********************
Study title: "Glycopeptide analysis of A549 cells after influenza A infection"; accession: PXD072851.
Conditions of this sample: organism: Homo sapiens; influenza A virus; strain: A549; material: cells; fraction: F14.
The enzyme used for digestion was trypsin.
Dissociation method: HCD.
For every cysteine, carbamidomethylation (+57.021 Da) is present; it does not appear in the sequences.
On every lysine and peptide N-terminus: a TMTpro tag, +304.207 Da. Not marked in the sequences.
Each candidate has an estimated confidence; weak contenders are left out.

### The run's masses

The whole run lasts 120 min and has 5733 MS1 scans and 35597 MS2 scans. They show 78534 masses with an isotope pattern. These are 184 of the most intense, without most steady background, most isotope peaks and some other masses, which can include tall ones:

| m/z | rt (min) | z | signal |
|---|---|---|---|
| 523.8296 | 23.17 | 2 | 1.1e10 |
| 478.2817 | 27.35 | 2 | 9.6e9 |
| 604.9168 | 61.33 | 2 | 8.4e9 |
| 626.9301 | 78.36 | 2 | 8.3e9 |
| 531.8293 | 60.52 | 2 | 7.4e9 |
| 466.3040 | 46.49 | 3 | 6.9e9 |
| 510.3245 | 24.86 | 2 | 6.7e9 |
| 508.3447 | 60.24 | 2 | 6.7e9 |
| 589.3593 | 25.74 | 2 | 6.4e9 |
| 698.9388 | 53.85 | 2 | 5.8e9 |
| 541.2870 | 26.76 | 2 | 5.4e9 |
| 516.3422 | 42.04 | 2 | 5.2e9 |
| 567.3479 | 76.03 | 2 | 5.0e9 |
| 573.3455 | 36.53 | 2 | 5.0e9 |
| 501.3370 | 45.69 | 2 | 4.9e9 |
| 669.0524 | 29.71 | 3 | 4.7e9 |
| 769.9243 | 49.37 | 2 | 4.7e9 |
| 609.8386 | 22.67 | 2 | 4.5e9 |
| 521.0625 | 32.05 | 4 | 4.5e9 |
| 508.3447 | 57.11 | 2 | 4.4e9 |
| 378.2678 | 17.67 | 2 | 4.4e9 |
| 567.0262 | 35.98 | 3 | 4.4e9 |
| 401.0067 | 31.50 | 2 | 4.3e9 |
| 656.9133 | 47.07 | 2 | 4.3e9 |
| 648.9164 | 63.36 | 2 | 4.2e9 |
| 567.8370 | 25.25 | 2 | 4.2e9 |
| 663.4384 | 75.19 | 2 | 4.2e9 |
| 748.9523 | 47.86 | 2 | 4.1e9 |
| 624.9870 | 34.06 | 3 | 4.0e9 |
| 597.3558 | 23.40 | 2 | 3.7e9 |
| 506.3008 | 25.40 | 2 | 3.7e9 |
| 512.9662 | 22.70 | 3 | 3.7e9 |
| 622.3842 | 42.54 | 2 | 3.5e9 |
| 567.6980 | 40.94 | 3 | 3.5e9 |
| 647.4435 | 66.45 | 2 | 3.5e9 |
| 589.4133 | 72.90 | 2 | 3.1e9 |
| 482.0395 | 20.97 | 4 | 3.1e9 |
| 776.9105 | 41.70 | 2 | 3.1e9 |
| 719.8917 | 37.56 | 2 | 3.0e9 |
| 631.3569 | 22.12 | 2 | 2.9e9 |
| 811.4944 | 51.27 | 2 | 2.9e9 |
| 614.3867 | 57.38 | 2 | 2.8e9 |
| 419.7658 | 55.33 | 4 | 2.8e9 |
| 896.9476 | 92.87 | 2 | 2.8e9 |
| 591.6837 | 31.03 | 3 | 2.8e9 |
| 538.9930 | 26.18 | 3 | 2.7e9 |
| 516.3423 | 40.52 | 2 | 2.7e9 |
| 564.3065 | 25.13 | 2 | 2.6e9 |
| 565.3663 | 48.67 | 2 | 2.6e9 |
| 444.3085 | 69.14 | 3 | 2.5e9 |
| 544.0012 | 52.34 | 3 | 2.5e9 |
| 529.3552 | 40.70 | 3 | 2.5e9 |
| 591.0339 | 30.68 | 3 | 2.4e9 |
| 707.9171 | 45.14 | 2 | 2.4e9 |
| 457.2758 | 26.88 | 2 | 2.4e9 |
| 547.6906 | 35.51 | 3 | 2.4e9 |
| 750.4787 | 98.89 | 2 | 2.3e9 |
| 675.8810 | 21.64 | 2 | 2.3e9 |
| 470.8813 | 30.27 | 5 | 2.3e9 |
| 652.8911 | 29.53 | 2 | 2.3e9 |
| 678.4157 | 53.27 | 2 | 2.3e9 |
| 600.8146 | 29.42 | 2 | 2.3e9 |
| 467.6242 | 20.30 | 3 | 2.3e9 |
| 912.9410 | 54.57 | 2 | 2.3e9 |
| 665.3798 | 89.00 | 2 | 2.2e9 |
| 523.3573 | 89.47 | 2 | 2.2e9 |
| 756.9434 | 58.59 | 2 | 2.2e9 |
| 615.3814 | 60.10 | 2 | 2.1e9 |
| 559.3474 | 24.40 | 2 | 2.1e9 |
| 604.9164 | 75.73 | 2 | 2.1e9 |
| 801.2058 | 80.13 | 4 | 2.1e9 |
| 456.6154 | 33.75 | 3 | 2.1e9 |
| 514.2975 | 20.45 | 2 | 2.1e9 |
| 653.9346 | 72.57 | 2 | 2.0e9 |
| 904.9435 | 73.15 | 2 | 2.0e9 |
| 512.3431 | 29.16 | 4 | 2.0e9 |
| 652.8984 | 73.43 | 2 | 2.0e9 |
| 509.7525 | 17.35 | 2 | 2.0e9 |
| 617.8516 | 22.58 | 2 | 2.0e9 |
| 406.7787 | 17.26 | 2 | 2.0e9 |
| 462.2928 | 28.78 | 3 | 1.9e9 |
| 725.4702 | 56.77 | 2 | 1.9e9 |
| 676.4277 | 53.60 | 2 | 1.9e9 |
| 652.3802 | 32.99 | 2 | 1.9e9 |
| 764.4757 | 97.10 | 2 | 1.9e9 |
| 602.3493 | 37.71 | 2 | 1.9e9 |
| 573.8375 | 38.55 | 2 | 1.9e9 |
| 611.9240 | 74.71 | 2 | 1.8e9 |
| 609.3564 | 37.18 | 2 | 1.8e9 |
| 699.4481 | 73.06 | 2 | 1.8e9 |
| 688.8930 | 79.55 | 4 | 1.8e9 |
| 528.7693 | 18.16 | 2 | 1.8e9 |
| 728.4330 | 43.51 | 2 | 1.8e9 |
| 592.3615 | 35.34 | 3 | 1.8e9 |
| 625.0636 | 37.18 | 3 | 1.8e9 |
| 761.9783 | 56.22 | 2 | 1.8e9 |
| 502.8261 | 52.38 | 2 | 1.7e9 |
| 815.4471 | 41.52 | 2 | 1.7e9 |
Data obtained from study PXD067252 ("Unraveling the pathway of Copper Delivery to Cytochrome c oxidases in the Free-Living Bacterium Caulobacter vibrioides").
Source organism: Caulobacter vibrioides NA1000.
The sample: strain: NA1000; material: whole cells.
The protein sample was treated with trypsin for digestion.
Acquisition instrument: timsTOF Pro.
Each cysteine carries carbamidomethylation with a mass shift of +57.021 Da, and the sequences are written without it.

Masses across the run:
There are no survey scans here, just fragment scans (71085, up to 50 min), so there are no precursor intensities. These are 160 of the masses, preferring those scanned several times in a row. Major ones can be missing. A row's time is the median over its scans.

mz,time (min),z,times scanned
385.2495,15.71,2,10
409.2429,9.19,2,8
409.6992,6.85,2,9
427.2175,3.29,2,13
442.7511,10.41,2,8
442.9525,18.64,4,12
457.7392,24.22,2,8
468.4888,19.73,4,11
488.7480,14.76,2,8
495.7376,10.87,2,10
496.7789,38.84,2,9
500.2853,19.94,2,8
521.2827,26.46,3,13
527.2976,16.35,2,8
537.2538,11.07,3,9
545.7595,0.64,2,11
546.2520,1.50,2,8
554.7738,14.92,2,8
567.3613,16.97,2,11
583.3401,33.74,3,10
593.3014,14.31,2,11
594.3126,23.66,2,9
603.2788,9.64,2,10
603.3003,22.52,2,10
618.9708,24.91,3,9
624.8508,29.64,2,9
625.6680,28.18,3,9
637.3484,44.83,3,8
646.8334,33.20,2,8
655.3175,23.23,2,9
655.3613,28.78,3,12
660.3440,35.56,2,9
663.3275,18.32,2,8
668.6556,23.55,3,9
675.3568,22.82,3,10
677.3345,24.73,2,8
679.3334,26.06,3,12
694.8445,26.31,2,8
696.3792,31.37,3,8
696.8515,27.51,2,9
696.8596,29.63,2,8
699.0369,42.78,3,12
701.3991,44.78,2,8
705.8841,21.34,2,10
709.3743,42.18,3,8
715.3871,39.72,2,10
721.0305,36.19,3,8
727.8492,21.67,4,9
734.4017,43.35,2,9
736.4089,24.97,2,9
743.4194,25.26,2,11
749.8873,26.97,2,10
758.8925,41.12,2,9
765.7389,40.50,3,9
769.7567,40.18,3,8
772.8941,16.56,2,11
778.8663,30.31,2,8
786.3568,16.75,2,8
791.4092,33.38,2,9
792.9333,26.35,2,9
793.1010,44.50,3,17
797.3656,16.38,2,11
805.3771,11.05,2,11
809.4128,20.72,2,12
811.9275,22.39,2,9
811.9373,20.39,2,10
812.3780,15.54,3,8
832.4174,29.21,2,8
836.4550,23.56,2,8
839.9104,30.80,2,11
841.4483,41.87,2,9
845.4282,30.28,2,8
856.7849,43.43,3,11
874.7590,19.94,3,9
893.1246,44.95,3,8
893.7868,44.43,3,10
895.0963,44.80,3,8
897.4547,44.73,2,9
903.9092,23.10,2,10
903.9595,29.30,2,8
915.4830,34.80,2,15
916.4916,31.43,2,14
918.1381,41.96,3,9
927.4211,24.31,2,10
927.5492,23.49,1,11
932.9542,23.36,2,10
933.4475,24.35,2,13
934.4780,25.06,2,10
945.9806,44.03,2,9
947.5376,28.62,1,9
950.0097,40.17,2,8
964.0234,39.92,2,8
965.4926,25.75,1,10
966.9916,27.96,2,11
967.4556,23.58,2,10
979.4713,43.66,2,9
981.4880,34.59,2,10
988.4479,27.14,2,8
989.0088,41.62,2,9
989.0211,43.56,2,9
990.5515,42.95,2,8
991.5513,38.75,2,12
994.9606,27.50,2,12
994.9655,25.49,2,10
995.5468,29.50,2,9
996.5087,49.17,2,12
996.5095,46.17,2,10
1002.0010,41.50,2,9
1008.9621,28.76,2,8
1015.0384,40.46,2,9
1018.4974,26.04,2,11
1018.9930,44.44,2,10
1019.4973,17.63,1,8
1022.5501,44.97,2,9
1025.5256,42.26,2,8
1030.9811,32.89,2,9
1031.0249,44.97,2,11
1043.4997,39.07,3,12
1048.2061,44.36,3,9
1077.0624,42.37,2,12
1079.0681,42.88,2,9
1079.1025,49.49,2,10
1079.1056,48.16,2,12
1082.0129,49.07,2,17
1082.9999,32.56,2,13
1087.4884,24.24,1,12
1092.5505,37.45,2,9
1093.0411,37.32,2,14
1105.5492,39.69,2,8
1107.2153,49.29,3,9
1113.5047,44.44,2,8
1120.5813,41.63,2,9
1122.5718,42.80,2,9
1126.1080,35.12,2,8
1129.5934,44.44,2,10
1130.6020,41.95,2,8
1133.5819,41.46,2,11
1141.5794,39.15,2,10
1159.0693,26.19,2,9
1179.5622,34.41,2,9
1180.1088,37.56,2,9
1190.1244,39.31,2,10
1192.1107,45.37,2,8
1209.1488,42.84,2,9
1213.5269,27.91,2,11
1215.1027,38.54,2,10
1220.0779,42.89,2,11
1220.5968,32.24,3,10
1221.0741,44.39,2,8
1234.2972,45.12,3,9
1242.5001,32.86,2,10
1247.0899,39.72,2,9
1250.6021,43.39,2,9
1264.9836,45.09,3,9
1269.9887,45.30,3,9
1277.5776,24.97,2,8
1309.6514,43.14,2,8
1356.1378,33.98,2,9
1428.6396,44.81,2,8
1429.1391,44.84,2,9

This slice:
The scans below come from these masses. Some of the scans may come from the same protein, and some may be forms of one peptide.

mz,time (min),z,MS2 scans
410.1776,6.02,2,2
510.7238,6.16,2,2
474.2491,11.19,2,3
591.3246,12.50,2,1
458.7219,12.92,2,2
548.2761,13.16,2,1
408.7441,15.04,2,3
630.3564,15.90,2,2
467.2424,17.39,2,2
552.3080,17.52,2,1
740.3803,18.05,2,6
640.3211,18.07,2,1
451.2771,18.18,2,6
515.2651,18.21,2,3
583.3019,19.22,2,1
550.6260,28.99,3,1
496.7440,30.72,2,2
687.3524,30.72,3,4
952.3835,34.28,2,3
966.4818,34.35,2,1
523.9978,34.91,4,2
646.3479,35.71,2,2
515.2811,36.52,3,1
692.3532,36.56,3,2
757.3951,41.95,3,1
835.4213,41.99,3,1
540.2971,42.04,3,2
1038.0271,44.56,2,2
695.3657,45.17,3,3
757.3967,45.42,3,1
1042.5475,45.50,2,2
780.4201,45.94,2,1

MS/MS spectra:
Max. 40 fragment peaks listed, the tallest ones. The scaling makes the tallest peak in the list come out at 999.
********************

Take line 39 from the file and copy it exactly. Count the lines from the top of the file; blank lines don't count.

| 748.9523 | 47.86 | 2 | 4.1e9 |